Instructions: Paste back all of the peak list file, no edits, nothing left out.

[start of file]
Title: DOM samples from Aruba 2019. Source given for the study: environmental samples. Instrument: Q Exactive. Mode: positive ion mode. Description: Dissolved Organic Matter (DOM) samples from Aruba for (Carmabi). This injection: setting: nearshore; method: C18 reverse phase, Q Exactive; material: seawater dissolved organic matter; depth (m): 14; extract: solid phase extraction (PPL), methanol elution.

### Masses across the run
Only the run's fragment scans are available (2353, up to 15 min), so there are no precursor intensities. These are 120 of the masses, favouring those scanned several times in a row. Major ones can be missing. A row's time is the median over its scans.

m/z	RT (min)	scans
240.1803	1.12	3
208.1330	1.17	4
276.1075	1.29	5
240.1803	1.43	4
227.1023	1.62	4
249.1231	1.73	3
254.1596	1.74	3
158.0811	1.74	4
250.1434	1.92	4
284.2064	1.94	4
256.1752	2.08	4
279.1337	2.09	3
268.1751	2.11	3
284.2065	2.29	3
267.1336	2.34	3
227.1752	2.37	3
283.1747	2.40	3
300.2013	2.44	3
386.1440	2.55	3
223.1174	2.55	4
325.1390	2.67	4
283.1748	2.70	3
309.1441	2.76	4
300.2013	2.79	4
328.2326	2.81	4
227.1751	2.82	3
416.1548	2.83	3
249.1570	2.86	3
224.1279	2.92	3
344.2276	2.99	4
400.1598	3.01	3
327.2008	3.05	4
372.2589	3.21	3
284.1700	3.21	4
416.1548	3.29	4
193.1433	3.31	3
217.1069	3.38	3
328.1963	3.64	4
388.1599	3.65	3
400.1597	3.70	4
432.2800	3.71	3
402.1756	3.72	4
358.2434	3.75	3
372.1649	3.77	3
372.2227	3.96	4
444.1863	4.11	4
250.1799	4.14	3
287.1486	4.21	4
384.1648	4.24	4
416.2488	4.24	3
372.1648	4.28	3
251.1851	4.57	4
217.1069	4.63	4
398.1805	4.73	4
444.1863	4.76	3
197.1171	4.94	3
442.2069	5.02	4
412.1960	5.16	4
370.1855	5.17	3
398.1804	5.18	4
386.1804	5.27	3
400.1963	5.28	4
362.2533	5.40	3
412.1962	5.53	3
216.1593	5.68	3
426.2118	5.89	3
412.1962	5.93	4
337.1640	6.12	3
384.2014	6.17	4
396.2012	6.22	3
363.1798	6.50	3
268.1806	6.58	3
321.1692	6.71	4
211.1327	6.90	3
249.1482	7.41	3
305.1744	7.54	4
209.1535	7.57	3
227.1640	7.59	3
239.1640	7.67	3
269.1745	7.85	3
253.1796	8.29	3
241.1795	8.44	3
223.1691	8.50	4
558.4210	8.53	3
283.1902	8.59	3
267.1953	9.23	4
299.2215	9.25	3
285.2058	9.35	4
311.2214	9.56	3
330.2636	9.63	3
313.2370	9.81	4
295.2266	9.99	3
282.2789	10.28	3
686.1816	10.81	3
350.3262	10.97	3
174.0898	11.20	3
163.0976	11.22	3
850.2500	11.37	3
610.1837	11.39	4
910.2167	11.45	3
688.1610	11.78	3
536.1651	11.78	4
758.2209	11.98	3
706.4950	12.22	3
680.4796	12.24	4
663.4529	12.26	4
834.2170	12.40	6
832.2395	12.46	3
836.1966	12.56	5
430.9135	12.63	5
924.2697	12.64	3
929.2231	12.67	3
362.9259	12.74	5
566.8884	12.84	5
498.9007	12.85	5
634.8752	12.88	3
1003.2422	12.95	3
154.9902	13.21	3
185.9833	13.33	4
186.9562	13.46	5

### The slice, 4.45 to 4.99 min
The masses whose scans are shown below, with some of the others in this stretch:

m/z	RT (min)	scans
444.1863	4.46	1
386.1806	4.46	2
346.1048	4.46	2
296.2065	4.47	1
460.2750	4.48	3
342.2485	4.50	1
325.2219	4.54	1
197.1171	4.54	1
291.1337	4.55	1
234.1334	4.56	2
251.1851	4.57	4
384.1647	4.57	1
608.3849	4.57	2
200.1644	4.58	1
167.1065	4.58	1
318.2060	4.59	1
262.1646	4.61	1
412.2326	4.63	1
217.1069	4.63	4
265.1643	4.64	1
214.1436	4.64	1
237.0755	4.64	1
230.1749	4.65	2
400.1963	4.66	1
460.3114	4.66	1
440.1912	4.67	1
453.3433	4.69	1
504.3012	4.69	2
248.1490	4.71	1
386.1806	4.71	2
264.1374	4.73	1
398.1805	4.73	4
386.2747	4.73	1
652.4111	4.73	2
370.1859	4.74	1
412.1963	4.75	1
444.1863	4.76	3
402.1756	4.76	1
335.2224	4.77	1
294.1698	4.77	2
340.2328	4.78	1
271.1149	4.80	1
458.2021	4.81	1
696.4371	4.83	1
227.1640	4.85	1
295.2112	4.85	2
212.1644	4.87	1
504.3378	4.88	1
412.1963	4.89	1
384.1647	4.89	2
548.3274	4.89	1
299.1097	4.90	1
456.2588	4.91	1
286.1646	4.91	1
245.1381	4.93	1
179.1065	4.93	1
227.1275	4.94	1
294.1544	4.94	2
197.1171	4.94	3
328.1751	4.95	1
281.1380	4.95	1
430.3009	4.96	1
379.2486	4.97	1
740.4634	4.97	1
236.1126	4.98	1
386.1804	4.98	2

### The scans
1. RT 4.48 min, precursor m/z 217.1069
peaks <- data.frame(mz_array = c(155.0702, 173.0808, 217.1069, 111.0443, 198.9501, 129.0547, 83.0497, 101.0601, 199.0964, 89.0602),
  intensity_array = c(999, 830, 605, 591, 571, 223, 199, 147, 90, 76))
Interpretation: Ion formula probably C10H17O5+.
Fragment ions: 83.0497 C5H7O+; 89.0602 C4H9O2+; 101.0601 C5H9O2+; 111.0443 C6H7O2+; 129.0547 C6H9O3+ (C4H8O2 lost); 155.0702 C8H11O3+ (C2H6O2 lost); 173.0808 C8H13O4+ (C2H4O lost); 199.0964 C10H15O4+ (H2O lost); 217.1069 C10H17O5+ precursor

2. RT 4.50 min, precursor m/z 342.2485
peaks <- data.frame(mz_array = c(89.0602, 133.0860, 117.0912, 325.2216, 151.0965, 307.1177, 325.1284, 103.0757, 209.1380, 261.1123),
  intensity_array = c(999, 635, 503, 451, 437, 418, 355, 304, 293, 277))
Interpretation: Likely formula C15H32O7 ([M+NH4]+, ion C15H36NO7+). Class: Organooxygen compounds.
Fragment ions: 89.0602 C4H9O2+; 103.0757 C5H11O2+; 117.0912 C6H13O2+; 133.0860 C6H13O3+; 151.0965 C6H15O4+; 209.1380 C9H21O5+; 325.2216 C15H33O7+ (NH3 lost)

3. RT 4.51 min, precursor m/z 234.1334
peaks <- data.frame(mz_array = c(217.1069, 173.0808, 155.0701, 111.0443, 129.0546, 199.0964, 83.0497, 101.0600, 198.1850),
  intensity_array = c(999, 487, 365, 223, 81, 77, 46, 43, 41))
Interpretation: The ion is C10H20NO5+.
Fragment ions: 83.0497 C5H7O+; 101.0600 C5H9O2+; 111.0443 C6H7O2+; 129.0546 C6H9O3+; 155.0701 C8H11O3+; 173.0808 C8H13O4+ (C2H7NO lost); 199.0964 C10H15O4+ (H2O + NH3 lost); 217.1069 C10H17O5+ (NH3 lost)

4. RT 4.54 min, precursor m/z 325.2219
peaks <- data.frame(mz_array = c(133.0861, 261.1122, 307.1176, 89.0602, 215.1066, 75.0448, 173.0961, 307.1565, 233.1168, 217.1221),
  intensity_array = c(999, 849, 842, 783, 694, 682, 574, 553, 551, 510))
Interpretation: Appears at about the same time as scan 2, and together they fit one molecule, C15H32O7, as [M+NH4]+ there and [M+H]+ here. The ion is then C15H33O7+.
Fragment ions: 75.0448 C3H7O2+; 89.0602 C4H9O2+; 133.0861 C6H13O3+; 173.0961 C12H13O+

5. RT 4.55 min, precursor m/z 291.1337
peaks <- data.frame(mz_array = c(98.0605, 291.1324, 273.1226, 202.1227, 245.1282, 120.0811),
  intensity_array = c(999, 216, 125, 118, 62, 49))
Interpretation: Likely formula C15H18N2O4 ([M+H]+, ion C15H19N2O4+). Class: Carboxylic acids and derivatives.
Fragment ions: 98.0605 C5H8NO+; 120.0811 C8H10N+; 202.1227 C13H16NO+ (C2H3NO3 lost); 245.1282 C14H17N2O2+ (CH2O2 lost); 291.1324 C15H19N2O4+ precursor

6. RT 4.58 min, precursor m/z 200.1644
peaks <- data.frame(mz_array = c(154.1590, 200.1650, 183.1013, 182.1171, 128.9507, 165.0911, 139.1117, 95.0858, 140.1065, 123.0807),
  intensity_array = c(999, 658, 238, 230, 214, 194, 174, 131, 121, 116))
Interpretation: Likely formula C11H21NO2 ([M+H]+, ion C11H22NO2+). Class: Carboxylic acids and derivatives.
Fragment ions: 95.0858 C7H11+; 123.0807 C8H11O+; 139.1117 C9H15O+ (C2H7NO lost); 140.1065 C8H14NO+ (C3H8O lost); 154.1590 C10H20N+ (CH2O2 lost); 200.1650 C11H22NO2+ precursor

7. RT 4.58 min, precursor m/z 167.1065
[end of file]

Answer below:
Title: DOM samples from Aruba 2019. Source given for the study: environmental samples. Instrument: Q Exactive. Mode: positive ion mode. Description: Dissolved Organic Matter (DOM) samples from Aruba for (Carmabi). This injection: setting: nearshore; method: C18 reverse phase, Q Exactive; material: seawater dissolved organic matter; depth (m): 14; extract: solid phase extraction (PPL), methanol elution.

### Masses across the run
Only the run's fragment scans are available (2353, up to 15 min), so there are no precursor intensities. These are 120 of the masses, favouring those scanned several times in a row. Major ones can be missing. A row's time is the median over its scans.

m/z	RT (min)	scans
240.1803	1.12	3
208.1330	1.17	4
276.1075	1.29	5
240.1803	1.43	4
227.1023	1.62	4
249.1231	1.73	3
254.1596	1.74	3
158.0811	1.74	4
250.1434	1.92	4
284.2064	1.94	4
256.1752	2.08	4
279.1337	2.09	3
268.1751	2.11	3
284.2065	2.29	3
267.1336	2.34	3
227.1752	2.37	3
283.1747	2.40	3
300.2013	2.44	3
386.1440	2.55	3
223.1174	2.55	4
325.1390	2.67	4
283.1748	2.70	3
309.1441	2.76	4
300.2013	2.79	4
328.2326	2.81	4
227.1751	2.82	3
416.1548	2.83	3
249.1570	2.86	3
224.1279	2.92	3
344.2276	2.99	4
400.1598	3.01	3
327.2008	3.05	4
372.2589	3.21	3
284.1700	3.21	4
416.1548	3.29	4
193.1433	3.31	3
217.1069	3.38	3
328.1963	3.64	4
388.1599	3.65	3
400.1597	3.70	4
432.2800	3.71	3
402.1756	3.72	4
358.2434	3.75	3
372.1649	3.77	3
372.2227	3.96	4
444.1863	4.11	4
250.1799	4.14	3
287.1486	4.21	4
384.1648	4.24	4
416.2488	4.24	3
372.1648	4.28	3
251.1851	4.57	4
217.1069	4.63	4
398.1805	4.73	4
444.1863	4.76	3
197.1171	4.94	3
442.2069	5.02	4
412.1960	5.16	4
370.1855	5.17	3
398.1804	5.18	4
386.1804	5.27	3
400.1963	5.28	4
362.2533	5.40	3
412.1962	5.53	3
216.1593	5.68	3
426.2118	5.89	3
412.1962	5.93	4
337.1640	6.12	3
384.2014	6.17	4
396.2012	6.22	3
363.1798	6.50	3
268.1806	6.58	3
321.1692	6.71	4
211.1327	6.90	3
249.1482	7.41	3
305.1744	7.54	4
209.1535	7.57	3
227.1640	7.59	3
239.1640	7.67	3
269.1745	7.85	3
253.1796	8.29	3
241.1795	8.44	3
223.1691	8.50	4
558.4210	8.53	3
283.1902	8.59	3
267.1953	9.23	4
299.2215	9.25	3
285.2058	9.35	4
311.2214	9.56	3
330.2636	9.63	3
313.2370	9.81	4
295.2266	9.99	3
282.2789	10.28	3
686.1816	10.81	3
350.3262	10.97	3
174.0898	11.20	3
163.0976	11.22	3
850.2500	11.37	3
610.1837	11.39	4
910.2167	11.45	3
688.1610	11.78	3
536.1651	11.78	4
758.2209	11.98	3
706.4950	12.22	3
680.4796	12.24	4
663.4529	12.26	4
834.2170	12.40	6
832.2395	12.46	3
836.1966	12.56	5
430.9135	12.63	5
924.2697	12.64	3
929.2231	12.67	3
362.9259	12.74	5
566.8884	12.84	5
498.9007	12.85	5
634.8752	12.88	3
1003.2422	12.95	3
154.9902	13.21	3
185.9833	13.33	4
186.9562	13.46	5

### The slice, 4.45 to 4.99 min
The masses whose scans are shown below, with some of the others in this stretch:

m/z	RT (min)	scans
444.1863	4.46	1
386.1806	4.46	2
346.1048	4.46	2
296.2065	4.47	1
460.2750	4.48	3
342.2485	4.50	1
325.2219	4.54	1
197.1171	4.54	1
291.1337	4.55	1
234.1334	4.56	2
251.1851	4.57	4
384.1647	4.57	1
608.3849	4.57	2
200.1644	4.58	1
167.1065	4.58	1
318.2060	4.59	1
262.1646	4.61	1
412.2326	4.63	1
217.1069	4.63	4
265.1643	4.64	1
214.1436	4.64	1
237.0755	4.64	1
230.1749	4.65	2
400.1963	4.66	1
460.3114	4.66	1
440.1912	4.67	1
453.3433	4.69	1
504.3012	4.69	2
248.1490	4.71	1
386.1806	4.71	2
264.1374	4.73	1
398.1805	4.73	4
386.2747	4.73	1
652.4111	4.73	2
370.1859	4.74	1
412.1963	4.75	1
444.1863	4.76	3
402.1756	4.76	1
335.2224	4.77	1
294.1698	4.77	2
340.2328	4.78	1
271.1149	4.80	1
458.2021	4.81	1
696.4371	4.83	1
227.1640	4.85	1
295.2112	4.85	2
212.1644	4.87	1
504.3378	4.88	1
412.1963	4.89	1
384.1647	4.89	2
548.3274	4.89	1
299.1097	4.90	1
456.2588	4.91	1
286.1646	4.91	1
245.1381	4.93	1
179.1065	4.93	1
227.1275	4.94	1
294.1544	4.94	2
197.1171	4.94	3
328.1751	4.95	1
281.1380	4.95	1
430.3009	4.96	1
379.2486	4.97	1
740.4634	4.97	1
236.1126	4.98	1
386.1804	4.98	2

### The scans
1. RT 4.48 min, precursor m/z 217.1069
peaks <- data.frame(mz_array = c(155.0702, 173.0808, 217.1069, 111.0443, 198.9501, 129.0547, 83.0497, 101.0601, 199.0964, 89.0602),
  intensity_array = c(999, 830, 605, 591, 571, 223, 199, 147, 90, 76))
Interpretation: Ion formula probably C10H17O5+.
Fragment ions: 83.0497 C5H7O+; 89.0602 C4H9O2+; 101.0601 C5H9O2+; 111.0443 C6H7O2+; 129.0547 C6H9O3+ (C4H8O2 lost); 155.0702 C8H11O3+ (C2H6O2 lost); 173.0808 C8H13O4+ (C2H4O lost); 199.0964 C10H15O4+ (H2O lost); 217.1069 C10H17O5+ precursor

2. RT 4.50 min, precursor m/z 342.2485
peaks <- data.frame(mz_array = c(89.0602, 133.0860, 117.0912, 325.2216, 151.0965, 307.1177, 325.1284, 103.0757, 209.1380, 261.1123),
  intensity_array = c(999, 635, 503, 451, 437, 418, 355, 304, 293, 277))
Interpretation: Likely formula C15H32O7 ([M+NH4]+, ion C15H36NO7+). Class: Organooxygen compounds.
Fragment ions: 89.0602 C4H9O2+; 103.0757 C5H11O2+; 117.0912 C6H13O2+; 133.0860 C6H13O3+; 151.0965 C6H15O4+; 209.1380 C9H21O5+; 325.2216 C15H33O7+ (NH3 lost)

3. RT 4.51 min, precursor m/z 234.1334
peaks <- data.frame(mz_array = c(217.1069, 173.0808, 155.0701, 111.0443, 129.0546, 199.0964, 83.0497, 101.0600, 198.1850),
  intensity_array = c(999, 487, 365, 223, 81, 77, 46, 43, 41))
Interpretation: The ion is C10H20NO5+.
Fragment ions: 83.0497 C5H7O+; 101.0600 C5H9O2+; 111.0443 C6H7O2+; 129.0546 C6H9O3+; 155.0701 C8H11O3+; 173.0808 C8H13O4+ (C2H7NO lost); 199.0964 C10H15O4+ (H2O + NH3 lost); 217.1069 C10H17O5+ (NH3 lost)

4. RT 4.54 min, precursor m/z 325.2219
peaks <- data.frame(mz_array = c(133.0861, 261.1122, 307.1176, 89.0602, 215.1066, 75.0448, 173.0961, 307.1565, 233.1168, 217.1221),
  intensity_array = c(999, 849, 842, 783, 694, 682, 574, 553, 551, 510))
Interpretation: Appears at about the same time as scan 2, and together they fit one molecule, C15H32O7, as [M+NH4]+ there and [M+H]+ here. The ion is then C15H33O7+.
Fragment ions: 75.0448 C3H7O2+; 89.0602 C4H9O2+; 133.0861 C6H13O3+; 173.0961 C12H13O+

5. RT 4.55 min, precursor m/z 291.1337
peaks <- data.frame(mz_array = c(98.0605, 291.1324, 273.1226, 202.1227, 245.1282, 120.0811),
  intensity_array = c(999, 216, 125, 118, 62, 49))
Interpretation: Likely formula C15H18N2O4 ([M+H]+, ion C15H19N2O4+). Class: Carboxylic acids and derivatives.
Fragment ions: 98.0605 C5H8NO+; 120.0811 C8H10N+; 202.1227 C13H16NO+ (C2H3NO3 lost); 245.1282 C14H17N2O2+ (CH2O2 lost); 291.1324 C15H19N2O4+ precursor

6. RT 4.58 min, precursor m/z 200.1644
peaks <- data.frame(mz_array = c(154.1590, 200.1650, 183.1013, 182.1171, 128.9507, 165.0911, 139.1117, 95.0858, 140.1065, 123.0807),
  intensity_array = c(999, 658, 238, 230, 214, 194, 174, 131, 121, 116))
Interpretation: Likely formula C11H21NO2 ([M+H]+, ion C11H22NO2+). Class: Carboxylic acids and derivatives.
Fragment ions: 95.0858 C7H11+; 123.0807 C8H11O+; 139.1117 C9H15O+ (C2H7NO lost); 140.1065 C8H14NO+ (C3H8O lost); 154.1590 C10H20N+ (CH2O2 lost); 200.1650 C11H22NO2+ precursor

7. RT 4.58 min, precursor m/z 167.1065